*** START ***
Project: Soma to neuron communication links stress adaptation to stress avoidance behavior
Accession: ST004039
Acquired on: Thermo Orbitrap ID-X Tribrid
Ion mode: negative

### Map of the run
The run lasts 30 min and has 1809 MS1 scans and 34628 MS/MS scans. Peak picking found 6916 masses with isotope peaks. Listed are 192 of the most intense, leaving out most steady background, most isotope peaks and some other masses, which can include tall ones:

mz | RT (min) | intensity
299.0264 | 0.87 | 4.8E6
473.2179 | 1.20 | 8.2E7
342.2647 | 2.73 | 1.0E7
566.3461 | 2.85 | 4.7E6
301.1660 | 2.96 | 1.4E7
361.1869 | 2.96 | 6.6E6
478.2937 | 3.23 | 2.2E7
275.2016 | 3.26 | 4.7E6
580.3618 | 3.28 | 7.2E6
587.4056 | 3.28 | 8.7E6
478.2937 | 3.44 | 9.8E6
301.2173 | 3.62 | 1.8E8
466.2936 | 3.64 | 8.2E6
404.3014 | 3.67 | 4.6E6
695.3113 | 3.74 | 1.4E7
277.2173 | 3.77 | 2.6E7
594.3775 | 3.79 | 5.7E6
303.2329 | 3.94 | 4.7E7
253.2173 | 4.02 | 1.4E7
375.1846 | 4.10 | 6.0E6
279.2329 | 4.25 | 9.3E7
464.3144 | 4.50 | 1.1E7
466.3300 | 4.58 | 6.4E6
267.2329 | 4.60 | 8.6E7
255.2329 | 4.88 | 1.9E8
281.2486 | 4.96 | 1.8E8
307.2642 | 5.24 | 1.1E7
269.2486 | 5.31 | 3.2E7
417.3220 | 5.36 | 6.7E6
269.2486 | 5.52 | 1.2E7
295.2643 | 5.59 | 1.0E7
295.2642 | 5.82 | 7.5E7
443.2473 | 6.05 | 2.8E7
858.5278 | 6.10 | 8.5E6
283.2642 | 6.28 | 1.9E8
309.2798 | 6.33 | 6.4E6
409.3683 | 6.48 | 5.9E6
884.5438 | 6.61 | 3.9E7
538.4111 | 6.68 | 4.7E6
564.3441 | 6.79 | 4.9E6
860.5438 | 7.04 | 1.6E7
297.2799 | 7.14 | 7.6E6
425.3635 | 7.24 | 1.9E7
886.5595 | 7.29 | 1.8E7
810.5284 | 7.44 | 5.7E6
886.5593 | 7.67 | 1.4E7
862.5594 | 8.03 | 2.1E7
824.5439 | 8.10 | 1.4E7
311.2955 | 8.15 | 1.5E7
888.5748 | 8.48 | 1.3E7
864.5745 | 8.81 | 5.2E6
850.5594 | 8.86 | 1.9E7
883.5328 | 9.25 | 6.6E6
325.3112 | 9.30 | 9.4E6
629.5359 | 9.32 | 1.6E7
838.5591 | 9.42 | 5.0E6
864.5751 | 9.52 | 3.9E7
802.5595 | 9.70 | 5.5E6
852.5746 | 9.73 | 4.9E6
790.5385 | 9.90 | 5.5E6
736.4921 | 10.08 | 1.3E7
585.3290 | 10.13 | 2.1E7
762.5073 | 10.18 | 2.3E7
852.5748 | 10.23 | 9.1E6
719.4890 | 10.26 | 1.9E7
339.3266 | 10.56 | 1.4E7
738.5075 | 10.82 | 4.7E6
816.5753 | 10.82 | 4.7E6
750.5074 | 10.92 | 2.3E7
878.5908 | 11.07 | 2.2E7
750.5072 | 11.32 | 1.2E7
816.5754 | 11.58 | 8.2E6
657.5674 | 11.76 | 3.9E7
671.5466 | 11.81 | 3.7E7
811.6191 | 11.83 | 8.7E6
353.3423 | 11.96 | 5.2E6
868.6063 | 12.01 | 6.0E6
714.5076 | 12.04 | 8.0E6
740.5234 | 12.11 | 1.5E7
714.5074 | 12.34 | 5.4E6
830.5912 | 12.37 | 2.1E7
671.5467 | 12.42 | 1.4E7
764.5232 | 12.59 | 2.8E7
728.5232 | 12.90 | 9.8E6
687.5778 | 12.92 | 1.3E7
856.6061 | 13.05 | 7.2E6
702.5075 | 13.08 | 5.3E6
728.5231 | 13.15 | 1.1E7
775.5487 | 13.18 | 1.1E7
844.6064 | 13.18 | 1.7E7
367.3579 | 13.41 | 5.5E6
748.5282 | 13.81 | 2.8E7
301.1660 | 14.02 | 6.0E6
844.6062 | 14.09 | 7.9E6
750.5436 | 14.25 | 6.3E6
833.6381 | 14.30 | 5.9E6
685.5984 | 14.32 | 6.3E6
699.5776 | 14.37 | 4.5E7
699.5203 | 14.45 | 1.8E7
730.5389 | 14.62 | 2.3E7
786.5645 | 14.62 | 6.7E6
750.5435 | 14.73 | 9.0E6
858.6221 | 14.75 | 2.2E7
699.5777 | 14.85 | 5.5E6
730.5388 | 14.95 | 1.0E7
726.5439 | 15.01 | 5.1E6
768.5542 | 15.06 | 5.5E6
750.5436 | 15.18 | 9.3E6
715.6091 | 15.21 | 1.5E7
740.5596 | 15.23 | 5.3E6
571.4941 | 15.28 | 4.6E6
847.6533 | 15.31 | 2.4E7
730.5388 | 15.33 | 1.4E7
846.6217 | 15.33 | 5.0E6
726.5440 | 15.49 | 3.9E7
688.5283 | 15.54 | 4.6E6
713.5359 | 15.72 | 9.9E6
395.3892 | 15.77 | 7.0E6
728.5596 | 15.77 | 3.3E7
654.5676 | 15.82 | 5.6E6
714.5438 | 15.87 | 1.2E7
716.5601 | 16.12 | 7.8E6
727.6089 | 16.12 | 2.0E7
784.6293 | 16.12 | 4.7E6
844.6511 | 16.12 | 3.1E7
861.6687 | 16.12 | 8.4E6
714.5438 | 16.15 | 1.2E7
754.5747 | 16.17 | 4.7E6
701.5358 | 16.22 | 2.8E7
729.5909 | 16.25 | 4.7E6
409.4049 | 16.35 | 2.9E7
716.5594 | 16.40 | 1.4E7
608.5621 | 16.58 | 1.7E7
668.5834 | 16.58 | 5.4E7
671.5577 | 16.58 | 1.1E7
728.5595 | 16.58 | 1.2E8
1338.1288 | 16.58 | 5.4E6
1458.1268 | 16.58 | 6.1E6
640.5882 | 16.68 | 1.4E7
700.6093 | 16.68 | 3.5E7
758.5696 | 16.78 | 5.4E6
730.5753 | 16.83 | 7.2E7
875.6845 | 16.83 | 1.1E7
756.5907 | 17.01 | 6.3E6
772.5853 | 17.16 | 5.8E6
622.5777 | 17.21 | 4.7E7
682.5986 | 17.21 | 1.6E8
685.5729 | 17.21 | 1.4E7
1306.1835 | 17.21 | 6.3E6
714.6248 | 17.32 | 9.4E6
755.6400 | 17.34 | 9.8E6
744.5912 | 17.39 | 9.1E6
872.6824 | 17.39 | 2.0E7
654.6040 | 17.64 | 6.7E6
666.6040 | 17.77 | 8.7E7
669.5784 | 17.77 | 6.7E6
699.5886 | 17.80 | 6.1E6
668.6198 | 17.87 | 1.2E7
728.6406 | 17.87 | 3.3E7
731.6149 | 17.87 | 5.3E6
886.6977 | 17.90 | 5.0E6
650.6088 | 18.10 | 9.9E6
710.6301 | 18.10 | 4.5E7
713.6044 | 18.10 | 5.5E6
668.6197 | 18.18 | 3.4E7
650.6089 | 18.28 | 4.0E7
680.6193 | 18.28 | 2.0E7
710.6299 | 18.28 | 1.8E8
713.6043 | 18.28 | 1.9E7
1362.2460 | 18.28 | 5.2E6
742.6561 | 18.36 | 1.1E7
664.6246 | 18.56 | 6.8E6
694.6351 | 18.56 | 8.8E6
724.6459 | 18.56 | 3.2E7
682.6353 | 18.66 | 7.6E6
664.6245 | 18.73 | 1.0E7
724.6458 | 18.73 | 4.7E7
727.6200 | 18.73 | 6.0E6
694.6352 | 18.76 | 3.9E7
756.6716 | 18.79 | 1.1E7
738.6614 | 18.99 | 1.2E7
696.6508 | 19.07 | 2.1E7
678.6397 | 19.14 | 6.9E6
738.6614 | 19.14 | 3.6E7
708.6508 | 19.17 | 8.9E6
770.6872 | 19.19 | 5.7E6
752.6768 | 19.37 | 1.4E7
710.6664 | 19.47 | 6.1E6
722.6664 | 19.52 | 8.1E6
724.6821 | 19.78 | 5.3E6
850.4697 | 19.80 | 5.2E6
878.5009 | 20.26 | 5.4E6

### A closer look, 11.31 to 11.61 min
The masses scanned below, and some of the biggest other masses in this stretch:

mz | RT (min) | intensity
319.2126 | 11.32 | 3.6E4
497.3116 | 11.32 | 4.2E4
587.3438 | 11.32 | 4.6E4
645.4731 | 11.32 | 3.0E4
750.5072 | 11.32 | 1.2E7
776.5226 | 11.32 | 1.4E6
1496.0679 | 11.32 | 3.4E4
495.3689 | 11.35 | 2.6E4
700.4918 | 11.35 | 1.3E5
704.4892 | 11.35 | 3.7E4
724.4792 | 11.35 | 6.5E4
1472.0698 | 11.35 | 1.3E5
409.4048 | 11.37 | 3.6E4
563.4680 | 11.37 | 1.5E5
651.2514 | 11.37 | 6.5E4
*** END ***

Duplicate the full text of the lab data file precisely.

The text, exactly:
Project: Soma to neuron communication links stress adaptation to stress avoidance behavior
Accession: ST004039
Acquired on: Thermo Orbitrap ID-X Tribrid
Ion mode: negative

### Map of the run
The run lasts 30 min and has 1809 MS1 scans and 34628 MS/MS scans. Peak picking found 6916 masses with isotope peaks. Listed are 192 of the most intense, leaving out most steady background, most isotope peaks and some other masses, which can include tall ones:

mz | RT (min) | intensity
299.0264 | 0.87 | 4.8E6
473.2179 | 1.20 | 8.2E7
342.2647 | 2.73 | 1.0E7
566.3461 | 2.85 | 4.7E6
301.1660 | 2.96 | 1.4E7
361.1869 | 2.96 | 6.6E6
478.2937 | 3.23 | 2.2E7
275.2016 | 3.26 | 4.7E6
580.3618 | 3.28 | 7.2E6
587.4056 | 3.28 | 8.7E6
478.2937 | 3.44 | 9.8E6
301.2173 | 3.62 | 1.8E8
466.2936 | 3.64 | 8.2E6
404.3014 | 3.67 | 4.6E6
695.3113 | 3.74 | 1.4E7
277.2173 | 3.77 | 2.6E7
594.3775 | 3.79 | 5.7E6
303.2329 | 3.94 | 4.7E7
253.2173 | 4.02 | 1.4E7
375.1846 | 4.10 | 6.0E6
279.2329 | 4.25 | 9.3E7
464.3144 | 4.50 | 1.1E7
466.3300 | 4.58 | 6.4E6
267.2329 | 4.60 | 8.6E7
255.2329 | 4.88 | 1.9E8
281.2486 | 4.96 | 1.8E8
307.2642 | 5.24 | 1.1E7
269.2486 | 5.31 | 3.2E7
417.3220 | 5.36 | 6.7E6
269.2486 | 5.52 | 1.2E7
295.2643 | 5.59 | 1.0E7
295.2642 | 5.82 | 7.5E7
443.2473 | 6.05 | 2.8E7
858.5278 | 6.10 | 8.5E6
283.2642 | 6.28 | 1.9E8
309.2798 | 6.33 | 6.4E6
409.3683 | 6.48 | 5.9E6
884.5438 | 6.61 | 3.9E7
538.4111 | 6.68 | 4.7E6
564.3441 | 6.79 | 4.9E6
860.5438 | 7.04 | 1.6E7
297.2799 | 7.14 | 7.6E6
425.3635 | 7.24 | 1.9E7
886.5595 | 7.29 | 1.8E7
810.5284 | 7.44 | 5.7E6
886.5593 | 7.67 | 1.4E7
862.5594 | 8.03 | 2.1E7
824.5439 | 8.10 | 1.4E7
311.2955 | 8.15 | 1.5E7
888.5748 | 8.48 | 1.3E7
864.5745 | 8.81 | 5.2E6
850.5594 | 8.86 | 1.9E7
883.5328 | 9.25 | 6.6E6
325.3112 | 9.30 | 9.4E6
629.5359 | 9.32 | 1.6E7
838.5591 | 9.42 | 5.0E6
864.5751 | 9.52 | 3.9E7
802.5595 | 9.70 | 5.5E6
852.5746 | 9.73 | 4.9E6
790.5385 | 9.90 | 5.5E6
736.4921 | 10.08 | 1.3E7
585.3290 | 10.13 | 2.1E7
762.5073 | 10.18 | 2.3E7
852.5748 | 10.23 | 9.1E6
719.4890 | 10.26 | 1.9E7
339.3266 | 10.56 | 1.4E7
738.5075 | 10.82 | 4.7E6
816.5753 | 10.82 | 4.7E6
750.5074 | 10.92 | 2.3E7
878.5908 | 11.07 | 2.2E7
750.5072 | 11.32 | 1.2E7
816.5754 | 11.58 | 8.2E6
657.5674 | 11.76 | 3.9E7
671.5466 | 11.81 | 3.7E7
811.6191 | 11.83 | 8.7E6
353.3423 | 11.96 | 5.2E6
868.6063 | 12.01 | 6.0E6
714.5076 | 12.04 | 8.0E6
740.5234 | 12.11 | 1.5E7
714.5074 | 12.34 | 5.4E6
830.5912 | 12.37 | 2.1E7
671.5467 | 12.42 | 1.4E7
764.5232 | 12.59 | 2.8E7
728.5232 | 12.90 | 9.8E6
687.5778 | 12.92 | 1.3E7
856.6061 | 13.05 | 7.2E6
702.5075 | 13.08 | 5.3E6
728.5231 | 13.15 | 1.1E7
775.5487 | 13.18 | 1.1E7
844.6064 | 13.18 | 1.7E7
367.3579 | 13.41 | 5.5E6
748.5282 | 13.81 | 2.8E7
301.1660 | 14.02 | 6.0E6
844.6062 | 14.09 | 7.9E6
750.5436 | 14.25 | 6.3E6
833.6381 | 14.30 | 5.9E6
685.5984 | 14.32 | 6.3E6
699.5776 | 14.37 | 4.5E7
699.5203 | 14.45 | 1.8E7
730.5389 | 14.62 | 2.3E7
786.5645 | 14.62 | 6.7E6
750.5435 | 14.73 | 9.0E6
858.6221 | 14.75 | 2.2E7
699.5777 | 14.85 | 5.5E6
730.5388 | 14.95 | 1.0E7
726.5439 | 15.01 | 5.1E6
768.5542 | 15.06 | 5.5E6
750.5436 | 15.18 | 9.3E6
715.6091 | 15.21 | 1.5E7
740.5596 | 15.23 | 5.3E6
571.4941 | 15.28 | 4.6E6
847.6533 | 15.31 | 2.4E7
730.5388 | 15.33 | 1.4E7
846.6217 | 15.33 | 5.0E6
726.5440 | 15.49 | 3.9E7
688.5283 | 15.54 | 4.6E6
713.5359 | 15.72 | 9.9E6
395.3892 | 15.77 | 7.0E6
728.5596 | 15.77 | 3.3E7
654.5676 | 15.82 | 5.6E6
714.5438 | 15.87 | 1.2E7
716.5601 | 16.12 | 7.8E6
727.6089 | 16.12 | 2.0E7
784.6293 | 16.12 | 4.7E6
844.6511 | 16.12 | 3.1E7
861.6687 | 16.12 | 8.4E6
714.5438 | 16.15 | 1.2E7
754.5747 | 16.17 | 4.7E6
701.5358 | 16.22 | 2.8E7
729.5909 | 16.25 | 4.7E6
409.4049 | 16.35 | 2.9E7
716.5594 | 16.40 | 1.4E7
608.5621 | 16.58 | 1.7E7
668.5834 | 16.58 | 5.4E7
671.5577 | 16.58 | 1.1E7
728.5595 | 16.58 | 1.2E8
1338.1288 | 16.58 | 5.4E6
1458.1268 | 16.58 | 6.1E6
640.5882 | 16.68 | 1.4E7
700.6093 | 16.68 | 3.5E7
758.5696 | 16.78 | 5.4E6
730.5753 | 16.83 | 7.2E7
875.6845 | 16.83 | 1.1E7
756.5907 | 17.01 | 6.3E6
772.5853 | 17.16 | 5.8E6
622.5777 | 17.21 | 4.7E7
682.5986 | 17.21 | 1.6E8
685.5729 | 17.21 | 1.4E7
1306.1835 | 17.21 | 6.3E6
714.6248 | 17.32 | 9.4E6
755.6400 | 17.34 | 9.8E6
744.5912 | 17.39 | 9.1E6
872.6824 | 17.39 | 2.0E7
654.6040 | 17.64 | 6.7E6
666.6040 | 17.77 | 8.7E7
669.5784 | 17.77 | 6.7E6
699.5886 | 17.80 | 6.1E6
668.6198 | 17.87 | 1.2E7
728.6406 | 17.87 | 3.3E7
731.6149 | 17.87 | 5.3E6
886.6977 | 17.90 | 5.0E6
650.6088 | 18.10 | 9.9E6
710.6301 | 18.10 | 4.5E7
713.6044 | 18.10 | 5.5E6
668.6197 | 18.18 | 3.4E7
650.6089 | 18.28 | 4.0E7
680.6193 | 18.28 | 2.0E7
710.6299 | 18.28 | 1.8E8
713.6043 | 18.28 | 1.9E7
1362.2460 | 18.28 | 5.2E6
742.6561 | 18.36 | 1.1E7
664.6246 | 18.56 | 6.8E6
694.6351 | 18.56 | 8.8E6
724.6459 | 18.56 | 3.2E7
682.6353 | 18.66 | 7.6E6
664.6245 | 18.73 | 1.0E7
724.6458 | 18.73 | 4.7E7
727.6200 | 18.73 | 6.0E6
694.6352 | 18.76 | 3.9E7
756.6716 | 18.79 | 1.1E7
738.6614 | 18.99 | 1.2E7
696.6508 | 19.07 | 2.1E7
678.6397 | 19.14 | 6.9E6
738.6614 | 19.14 | 3.6E7
708.6508 | 19.17 | 8.9E6
770.6872 | 19.19 | 5.7E6
752.6768 | 19.37 | 1.4E7
710.6664 | 19.47 | 6.1E6
722.6664 | 19.52 | 8.1E6
724.6821 | 19.78 | 5.3E6
850.4697 | 19.80 | 5.2E6
878.5009 | 20.26 | 5.4E6

### A closer look, 11.31 to 11.61 min
The masses scanned below, and some of the biggest other masses in this stretch:

mz | RT (min) | intensity
319.2126 | 11.32 | 3.6E4
497.3116 | 11.32 | 4.2E4
587.3438 | 11.32 | 4.6E4
645.4731 | 11.32 | 3.0E4
750.5072 | 11.32 | 1.2E7
776.5226 | 11.32 | 1.4E6
1496.0679 | 11.32 | 3.4E4
495.3689 | 11.35 | 2.6E4
700.4918 | 11.35 | 1.3E5
704.4892 | 11.35 | 3.7E4
724.4792 | 11.35 | 6.5E4
1472.0698 | 11.35 | 1.3E5
409.4048 | 11.37 | 3.6E4
563.4680 | 11.37 | 1.5E5
651.2514 | 11.37 | 6.5E4